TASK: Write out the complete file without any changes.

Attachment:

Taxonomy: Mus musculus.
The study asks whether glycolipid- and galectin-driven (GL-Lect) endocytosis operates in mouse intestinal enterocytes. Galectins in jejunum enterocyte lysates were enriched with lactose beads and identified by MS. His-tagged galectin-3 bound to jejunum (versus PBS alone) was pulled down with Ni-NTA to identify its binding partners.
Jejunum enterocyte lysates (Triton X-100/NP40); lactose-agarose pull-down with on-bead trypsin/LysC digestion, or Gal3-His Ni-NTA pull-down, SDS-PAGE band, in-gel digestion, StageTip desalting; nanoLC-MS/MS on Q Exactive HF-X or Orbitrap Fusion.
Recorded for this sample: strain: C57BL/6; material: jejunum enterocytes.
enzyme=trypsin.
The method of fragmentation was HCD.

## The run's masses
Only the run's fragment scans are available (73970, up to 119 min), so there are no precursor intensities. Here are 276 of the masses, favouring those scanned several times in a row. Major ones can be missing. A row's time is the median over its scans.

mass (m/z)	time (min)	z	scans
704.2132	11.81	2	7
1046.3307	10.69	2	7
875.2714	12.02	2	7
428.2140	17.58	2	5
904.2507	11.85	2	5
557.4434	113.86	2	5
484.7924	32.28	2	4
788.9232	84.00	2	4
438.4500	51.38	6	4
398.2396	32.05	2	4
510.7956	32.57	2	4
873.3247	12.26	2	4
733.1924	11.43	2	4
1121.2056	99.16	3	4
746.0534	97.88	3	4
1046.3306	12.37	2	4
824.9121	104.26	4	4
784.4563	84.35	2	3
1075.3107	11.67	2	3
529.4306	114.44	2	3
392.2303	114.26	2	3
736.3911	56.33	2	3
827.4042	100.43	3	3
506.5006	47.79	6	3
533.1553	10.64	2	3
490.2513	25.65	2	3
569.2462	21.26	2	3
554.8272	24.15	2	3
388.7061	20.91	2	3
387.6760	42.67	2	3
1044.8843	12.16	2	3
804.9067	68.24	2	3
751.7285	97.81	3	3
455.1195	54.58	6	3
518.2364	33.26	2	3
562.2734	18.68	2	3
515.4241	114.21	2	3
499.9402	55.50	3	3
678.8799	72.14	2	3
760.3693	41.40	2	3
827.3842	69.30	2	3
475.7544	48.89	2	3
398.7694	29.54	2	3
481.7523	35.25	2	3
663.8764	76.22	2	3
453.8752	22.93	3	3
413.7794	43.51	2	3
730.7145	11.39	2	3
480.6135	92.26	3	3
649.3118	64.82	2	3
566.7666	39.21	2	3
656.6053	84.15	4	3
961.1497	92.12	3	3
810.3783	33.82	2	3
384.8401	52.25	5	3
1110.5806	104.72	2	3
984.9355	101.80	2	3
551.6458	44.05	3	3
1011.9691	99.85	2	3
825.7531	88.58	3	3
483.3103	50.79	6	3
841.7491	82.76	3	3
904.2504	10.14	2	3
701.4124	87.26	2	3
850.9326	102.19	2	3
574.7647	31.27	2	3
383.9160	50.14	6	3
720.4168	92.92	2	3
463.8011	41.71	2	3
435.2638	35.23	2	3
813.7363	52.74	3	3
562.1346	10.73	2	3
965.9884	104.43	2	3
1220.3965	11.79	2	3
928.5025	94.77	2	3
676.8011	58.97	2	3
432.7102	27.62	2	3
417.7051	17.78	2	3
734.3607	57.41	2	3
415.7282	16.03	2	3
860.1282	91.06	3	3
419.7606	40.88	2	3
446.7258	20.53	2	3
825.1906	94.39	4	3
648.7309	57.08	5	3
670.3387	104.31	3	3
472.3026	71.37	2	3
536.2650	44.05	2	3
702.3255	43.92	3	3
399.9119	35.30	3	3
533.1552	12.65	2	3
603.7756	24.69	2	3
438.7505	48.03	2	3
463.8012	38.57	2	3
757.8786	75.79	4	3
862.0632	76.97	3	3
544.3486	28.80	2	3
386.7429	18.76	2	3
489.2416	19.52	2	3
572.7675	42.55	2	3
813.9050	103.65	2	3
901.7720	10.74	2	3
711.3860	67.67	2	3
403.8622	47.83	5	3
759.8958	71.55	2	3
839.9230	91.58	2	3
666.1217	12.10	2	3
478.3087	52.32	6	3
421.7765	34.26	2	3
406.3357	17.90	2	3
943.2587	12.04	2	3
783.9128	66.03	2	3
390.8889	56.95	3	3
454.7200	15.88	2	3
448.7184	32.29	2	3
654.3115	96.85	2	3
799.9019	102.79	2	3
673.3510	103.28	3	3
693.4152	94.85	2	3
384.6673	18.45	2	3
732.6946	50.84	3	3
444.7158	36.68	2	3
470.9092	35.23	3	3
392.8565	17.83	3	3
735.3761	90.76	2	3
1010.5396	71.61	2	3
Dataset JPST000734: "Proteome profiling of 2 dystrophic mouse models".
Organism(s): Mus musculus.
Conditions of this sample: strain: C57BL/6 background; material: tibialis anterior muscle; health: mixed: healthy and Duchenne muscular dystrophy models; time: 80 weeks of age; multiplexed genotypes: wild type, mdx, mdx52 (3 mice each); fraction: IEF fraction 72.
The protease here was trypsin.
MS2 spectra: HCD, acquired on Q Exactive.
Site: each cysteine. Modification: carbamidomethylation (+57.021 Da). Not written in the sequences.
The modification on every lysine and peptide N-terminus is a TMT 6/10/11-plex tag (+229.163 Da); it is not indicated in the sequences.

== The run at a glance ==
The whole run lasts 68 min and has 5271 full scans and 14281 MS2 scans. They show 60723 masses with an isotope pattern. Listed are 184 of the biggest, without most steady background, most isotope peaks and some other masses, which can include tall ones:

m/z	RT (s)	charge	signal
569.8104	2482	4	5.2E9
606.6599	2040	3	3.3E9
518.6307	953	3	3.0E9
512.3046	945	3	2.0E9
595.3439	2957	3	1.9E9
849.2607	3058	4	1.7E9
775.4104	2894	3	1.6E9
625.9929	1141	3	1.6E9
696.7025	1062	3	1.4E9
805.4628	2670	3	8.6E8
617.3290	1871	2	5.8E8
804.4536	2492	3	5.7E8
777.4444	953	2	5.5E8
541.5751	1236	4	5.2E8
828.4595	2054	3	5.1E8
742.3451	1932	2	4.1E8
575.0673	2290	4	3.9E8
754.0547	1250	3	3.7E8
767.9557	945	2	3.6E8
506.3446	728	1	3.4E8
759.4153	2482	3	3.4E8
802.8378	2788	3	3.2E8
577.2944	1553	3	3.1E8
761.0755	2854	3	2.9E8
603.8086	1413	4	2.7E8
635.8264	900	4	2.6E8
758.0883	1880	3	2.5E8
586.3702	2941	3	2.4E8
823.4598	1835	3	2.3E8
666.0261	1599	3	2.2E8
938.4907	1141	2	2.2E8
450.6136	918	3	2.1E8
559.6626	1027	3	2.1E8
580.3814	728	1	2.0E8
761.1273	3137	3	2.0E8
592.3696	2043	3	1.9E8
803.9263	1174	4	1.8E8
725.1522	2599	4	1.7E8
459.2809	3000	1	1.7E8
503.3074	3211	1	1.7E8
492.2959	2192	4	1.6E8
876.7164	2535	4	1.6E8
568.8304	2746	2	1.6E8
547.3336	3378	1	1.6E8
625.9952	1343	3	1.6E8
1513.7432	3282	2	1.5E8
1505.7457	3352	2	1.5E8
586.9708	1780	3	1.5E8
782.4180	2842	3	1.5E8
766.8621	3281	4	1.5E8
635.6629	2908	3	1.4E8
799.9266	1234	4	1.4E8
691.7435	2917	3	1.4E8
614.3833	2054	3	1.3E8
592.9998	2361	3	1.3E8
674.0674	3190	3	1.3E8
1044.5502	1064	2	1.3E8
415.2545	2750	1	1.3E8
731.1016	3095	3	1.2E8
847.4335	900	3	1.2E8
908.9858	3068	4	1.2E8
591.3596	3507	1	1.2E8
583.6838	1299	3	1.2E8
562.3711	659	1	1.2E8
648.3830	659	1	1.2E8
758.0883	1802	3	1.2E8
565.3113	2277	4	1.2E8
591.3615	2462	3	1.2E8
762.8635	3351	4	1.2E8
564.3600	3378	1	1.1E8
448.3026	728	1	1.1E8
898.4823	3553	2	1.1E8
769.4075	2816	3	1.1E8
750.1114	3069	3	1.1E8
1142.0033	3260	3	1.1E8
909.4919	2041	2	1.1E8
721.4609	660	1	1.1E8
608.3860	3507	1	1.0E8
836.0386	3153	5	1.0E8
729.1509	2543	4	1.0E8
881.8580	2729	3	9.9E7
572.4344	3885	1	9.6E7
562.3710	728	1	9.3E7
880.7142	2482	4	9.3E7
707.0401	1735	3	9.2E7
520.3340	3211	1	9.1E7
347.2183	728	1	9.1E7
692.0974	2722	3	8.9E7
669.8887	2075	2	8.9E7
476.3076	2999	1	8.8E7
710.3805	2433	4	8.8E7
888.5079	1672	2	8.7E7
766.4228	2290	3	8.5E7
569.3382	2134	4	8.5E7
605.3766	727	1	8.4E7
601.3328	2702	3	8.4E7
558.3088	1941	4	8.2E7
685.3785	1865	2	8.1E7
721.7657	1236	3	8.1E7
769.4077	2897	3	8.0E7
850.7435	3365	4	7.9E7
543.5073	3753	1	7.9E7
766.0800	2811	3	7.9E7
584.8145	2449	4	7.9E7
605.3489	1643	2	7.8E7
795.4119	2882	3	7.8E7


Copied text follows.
Taxonomy: Mus musculus.
The study asks whether glycolipid- and galectin-driven (GL-Lect) endocytosis operates in mouse intestinal enterocytes. Galectins in jejunum enterocyte lysates were enriched with lactose beads and identified by MS. His-tagged galectin-3 bound to jejunum (versus PBS alone) was pulled down with Ni-NTA to identify its binding partners.
Jejunum enterocyte lysates (Triton X-100/NP40); lactose-agarose pull-down with on-bead trypsin/LysC digestion, or Gal3-His Ni-NTA pull-down, SDS-PAGE band, in-gel digestion, StageTip desalting; nanoLC-MS/MS on Q Exactive HF-X or Orbitrap Fusion.
Recorded for this sample: strain: C57BL/6; material: jejunum enterocytes.
enzyme=trypsin.
The method of fragmentation was HCD.

## The run's masses
Only the run's fragment scans are available (73970, up to 119 min), so there are no precursor intensities. Here are 276 of the masses, favouring those scanned several times in a row. Major ones can be missing. A row's time is the median over its scans.

mass (m/z)	time (min)	z	scans
704.2132	11.81	2	7
1046.3307	10.69	2	7
875.2714	12.02	2	7
428.2140	17.58	2	5
904.2507	11.85	2	5
557.4434	113.86	2	5
484.7924	32.28	2	4
788.9232	84.00	2	4
438.4500	51.38	6	4
398.2396	32.05	2	4
510.7956	32.57	2	4
873.3247	12.26	2	4
733.1924	11.43	2	4
1121.2056	99.16	3	4
746.0534	97.88	3	4
1046.3306	12.37	2	4
824.9121	104.26	4	4
784.4563	84.35	2	3
1075.3107	11.67	2	3
529.4306	114.44	2	3
392.2303	114.26	2	3
736.3911	56.33	2	3
827.4042	100.43	3	3
506.5006	47.79	6	3
533.1553	10.64	2	3
490.2513	25.65	2	3
569.2462	21.26	2	3
554.8272	24.15	2	3
388.7061	20.91	2	3
387.6760	42.67	2	3
1044.8843	12.16	2	3
804.9067	68.24	2	3
751.7285	97.81	3	3
455.1195	54.58	6	3
518.2364	33.26	2	3
562.2734	18.68	2	3
515.4241	114.21	2	3
499.9402	55.50	3	3
678.8799	72.14	2	3
760.3693	41.40	2	3
827.3842	69.30	2	3
475.7544	48.89	2	3
398.7694	29.54	2	3
481.7523	35.25	2	3
663.8764	76.22	2	3
453.8752	22.93	3	3
413.7794	43.51	2	3
730.7145	11.39	2	3
480.6135	92.26	3	3
649.3118	64.82	2	3
566.7666	39.21	2	3
656.6053	84.15	4	3
961.1497	92.12	3	3
810.3783	33.82	2	3
384.8401	52.25	5	3
1110.5806	104.72	2	3
984.9355	101.80	2	3
551.6458	44.05	3	3
1011.9691	99.85	2	3
825.7531	88.58	3	3
483.3103	50.79	6	3
841.7491	82.76	3	3
904.2504	10.14	2	3
701.4124	87.26	2	3
850.9326	102.19	2	3
574.7647	31.27	2	3
383.9160	50.14	6	3
720.4168	92.92	2	3
463.8011	41.71	2	3
435.2638	35.23	2	3
813.7363	52.74	3	3
562.1346	10.73	2	3
965.9884	104.43	2	3
1220.3965	11.79	2	3
928.5025	94.77	2	3
676.8011	58.97	2	3
432.7102	27.62	2	3
417.7051	17.78	2	3
734.3607	57.41	2	3
415.7282	16.03	2	3
860.1282	91.06	3	3
419.7606	40.88	2	3
446.7258	20.53	2	3
825.1906	94.39	4	3
648.7309	57.08	5	3
670.3387	104.31	3	3
472.3026	71.37	2	3
536.2650	44.05	2	3
702.3255	43.92	3	3
399.9119	35.30	3	3
533.1552	12.65	2	3
603.7756	24.69	2	3
438.7505	48.03	2	3
463.8012	38.57	2	3
757.8786	75.79	4	3
862.0632	76.97	3	3
544.3486	28.80	2	3
386.7429	18.76	2	3
489.2416	19.52	2	3
572.7675	42.55	2	3
813.9050	103.65	2	3
901.7720	10.74	2	3
711.3860	67.67	2	3
403.8622	47.83	5	3
759.8958	71.55	2	3
839.9230	91.58	2	3
666.1217	12.10	2	3
478.3087	52.32	6	3
421.7765	34.26	2	3
406.3357	17.90	2	3
943.2587	12.04	2	3
783.9128	66.03	2	3
390.8889	56.95	3	3
454.7200	15.88	2	3
448.7184	32.29	2	3
654.3115	96.85	2	3
799.9019	102.79	2	3
673.3510	103.28	3	3
693.4152	94.85	2	3
384.6673	18.45	2	3
732.6946	50.84	3	3
444.7158	36.68	2	3
470.9092	35.23	3	3
392.8565	17.83	3	3
735.3761	90.76	2	3
1010.5396	71.61	2	3
Dataset JPST000734: "Proteome profiling of 2 dystrophic mouse models".
Organism(s): Mus musculus.
Conditions of this sample: strain: C57BL/6 background; material: tibialis anterior muscle; health: mixed: healthy and Duchenne muscular dystrophy models; time: 80 weeks of age; multiplexed genotypes: wild type, mdx, mdx52 (3 mice each); fraction: IEF fraction 72.
The protease here was trypsin.
MS2 spectra: HCD, acquired on Q Exactive.
Site: each cysteine. Modification: carbamidomethylation (+57.021 Da). Not written in the sequences.
The modification on every lysine and peptide N-terminus is a TMT 6/10/11-plex tag (+229.163 Da); it is not indicated in the sequences.

== The run at a glance ==
The whole run lasts 68 min and has 5271 full scans and 14281 MS2 scans. They show 60723 masses with an isotope pattern. Listed are 184 of the biggest, without most steady background, most isotope peaks and some other masses, which can include tall ones:

m/z	RT (s)	charge	signal
569.8104	2482	4	5.2E9
606.6599	2040	3	3.3E9
518.6307	953	3	3.0E9
512.3046	945	3	2.0E9
595.3439	2957	3	1.9E9
849.2607	3058	4	1.7E9
775.4104	2894	3	1.6E9
625.9929	1141	3	1.6E9
696.7025	1062	3	1.4E9
805.4628	2670	3	8.6E8
617.3290	1871	2	5.8E8
804.4536	2492	3	5.7E8
777.4444	953	2	5.5E8
541.5751	1236	4	5.2E8
828.4595	2054	3	5.1E8
742.3451	1932	2	4.1E8
575.0673	2290	4	3.9E8
754.0547	1250	3	3.7E8
767.9557	945	2	3.6E8
506.3446	728	1	3.4E8
759.4153	2482	3	3.4E8
802.8378	2788	3	3.2E8
577.2944	1553	3	3.1E8
761.0755	2854	3	2.9E8
603.8086	1413	4	2.7E8
635.8264	900	4	2.6E8
758.0883	1880	3	2.5E8
586.3702	2941	3	2.4E8
823.4598	1835	3	2.3E8
666.0261	1599	3	2.2E8
938.4907	1141	2	2.2E8
450.6136	918	3	2.1E8
559.6626	1027	3	2.1E8
580.3814	728	1	2.0E8
761.1273	3137	3	2.0E8
592.3696	2043	3	1.9E8
803.9263	1174	4	1.8E8
725.1522	2599	4	1.7E8
459.2809	3000	1	1.7E8
503.3074	3211	1	1.7E8
492.2959	2192	4	1.6E8
876.7164	2535	4	1.6E8
568.8304	2746	2	1.6E8
547.3336	3378	1	1.6E8
625.9952	1343	3	1.6E8
1513.7432	3282	2	1.5E8
1505.7457	3352	2	1.5E8
586.9708	1780	3	1.5E8
782.4180	2842	3	1.5E8
766.8621	3281	4	1.5E8
635.6629	2908	3	1.4E8
799.9266	1234	4	1.4E8
691.7435	2917	3	1.4E8
614.3833	2054	3	1.3E8
592.9998	2361	3	1.3E8
674.0674	3190	3	1.3E8
1044.5502	1064	2	1.3E8
415.2545	2750	1	1.3E8
731.1016	3095	3	1.2E8
847.4335	900	3	1.2E8
908.9858	3068	4	1.2E8
591.3596	3507	1	1.2E8
583.6838	1299	3	1.2E8
562.3711	659	1	1.2E8
648.3830	659	1	1.2E8
758.0883	1802	3	1.2E8
565.3113	2277	4	1.2E8
591.3615	2462	3	1.2E8
762.8635	3351	4	1.2E8
564.3600	3378	1	1.1E8
448.3026	728	1	1.1E8
898.4823	3553	2	1.1E8
769.4075	2816	3	1.1E8
750.1114	3069	3	1.1E8
1142.0033	3260	3	1.1E8
909.4919	2041	2	1.1E8
721.4609	660	1	1.1E8
608.3860	3507	1	1.0E8
836.0386	3153	5	1.0E8
729.1509	2543	4	1.0E8
881.8580	2729	3	9.9E7
572.4344	3885	1	9.6E7
562.3710	728	1	9.3E7
880.7142	2482	4	9.3E7
707.0401	1735	3	9.2E7
520.3340	3211	1	9.1E7
347.2183	728	1	9.1E7
692.0974	2722	3	8.9E7
669.8887	2075	2	8.9E7
476.3076	2999	1	8.8E7
710.3805	2433	4	8.8E7
888.5079	1672	2	8.7E7
766.4228	2290	3	8.5E7
569.3382	2134	4	8.5E7
605.3766	727	1	8.4E7
601.3328	2702	3	8.4E7
558.3088	1941	4	8.2E7
685.3785	1865	2	8.1E7
721.7657	1236	3	8.1E7
769.4077	2897	3	8.0E7
850.7435	3365	4	7.9E7
543.5073	3753	1	7.9E7
766.0800	2811	3	7.9E7
584.8145	2449	4	7.9E7
605.3489	1643	2	7.8E7
795.4119	2882	3	7.8E7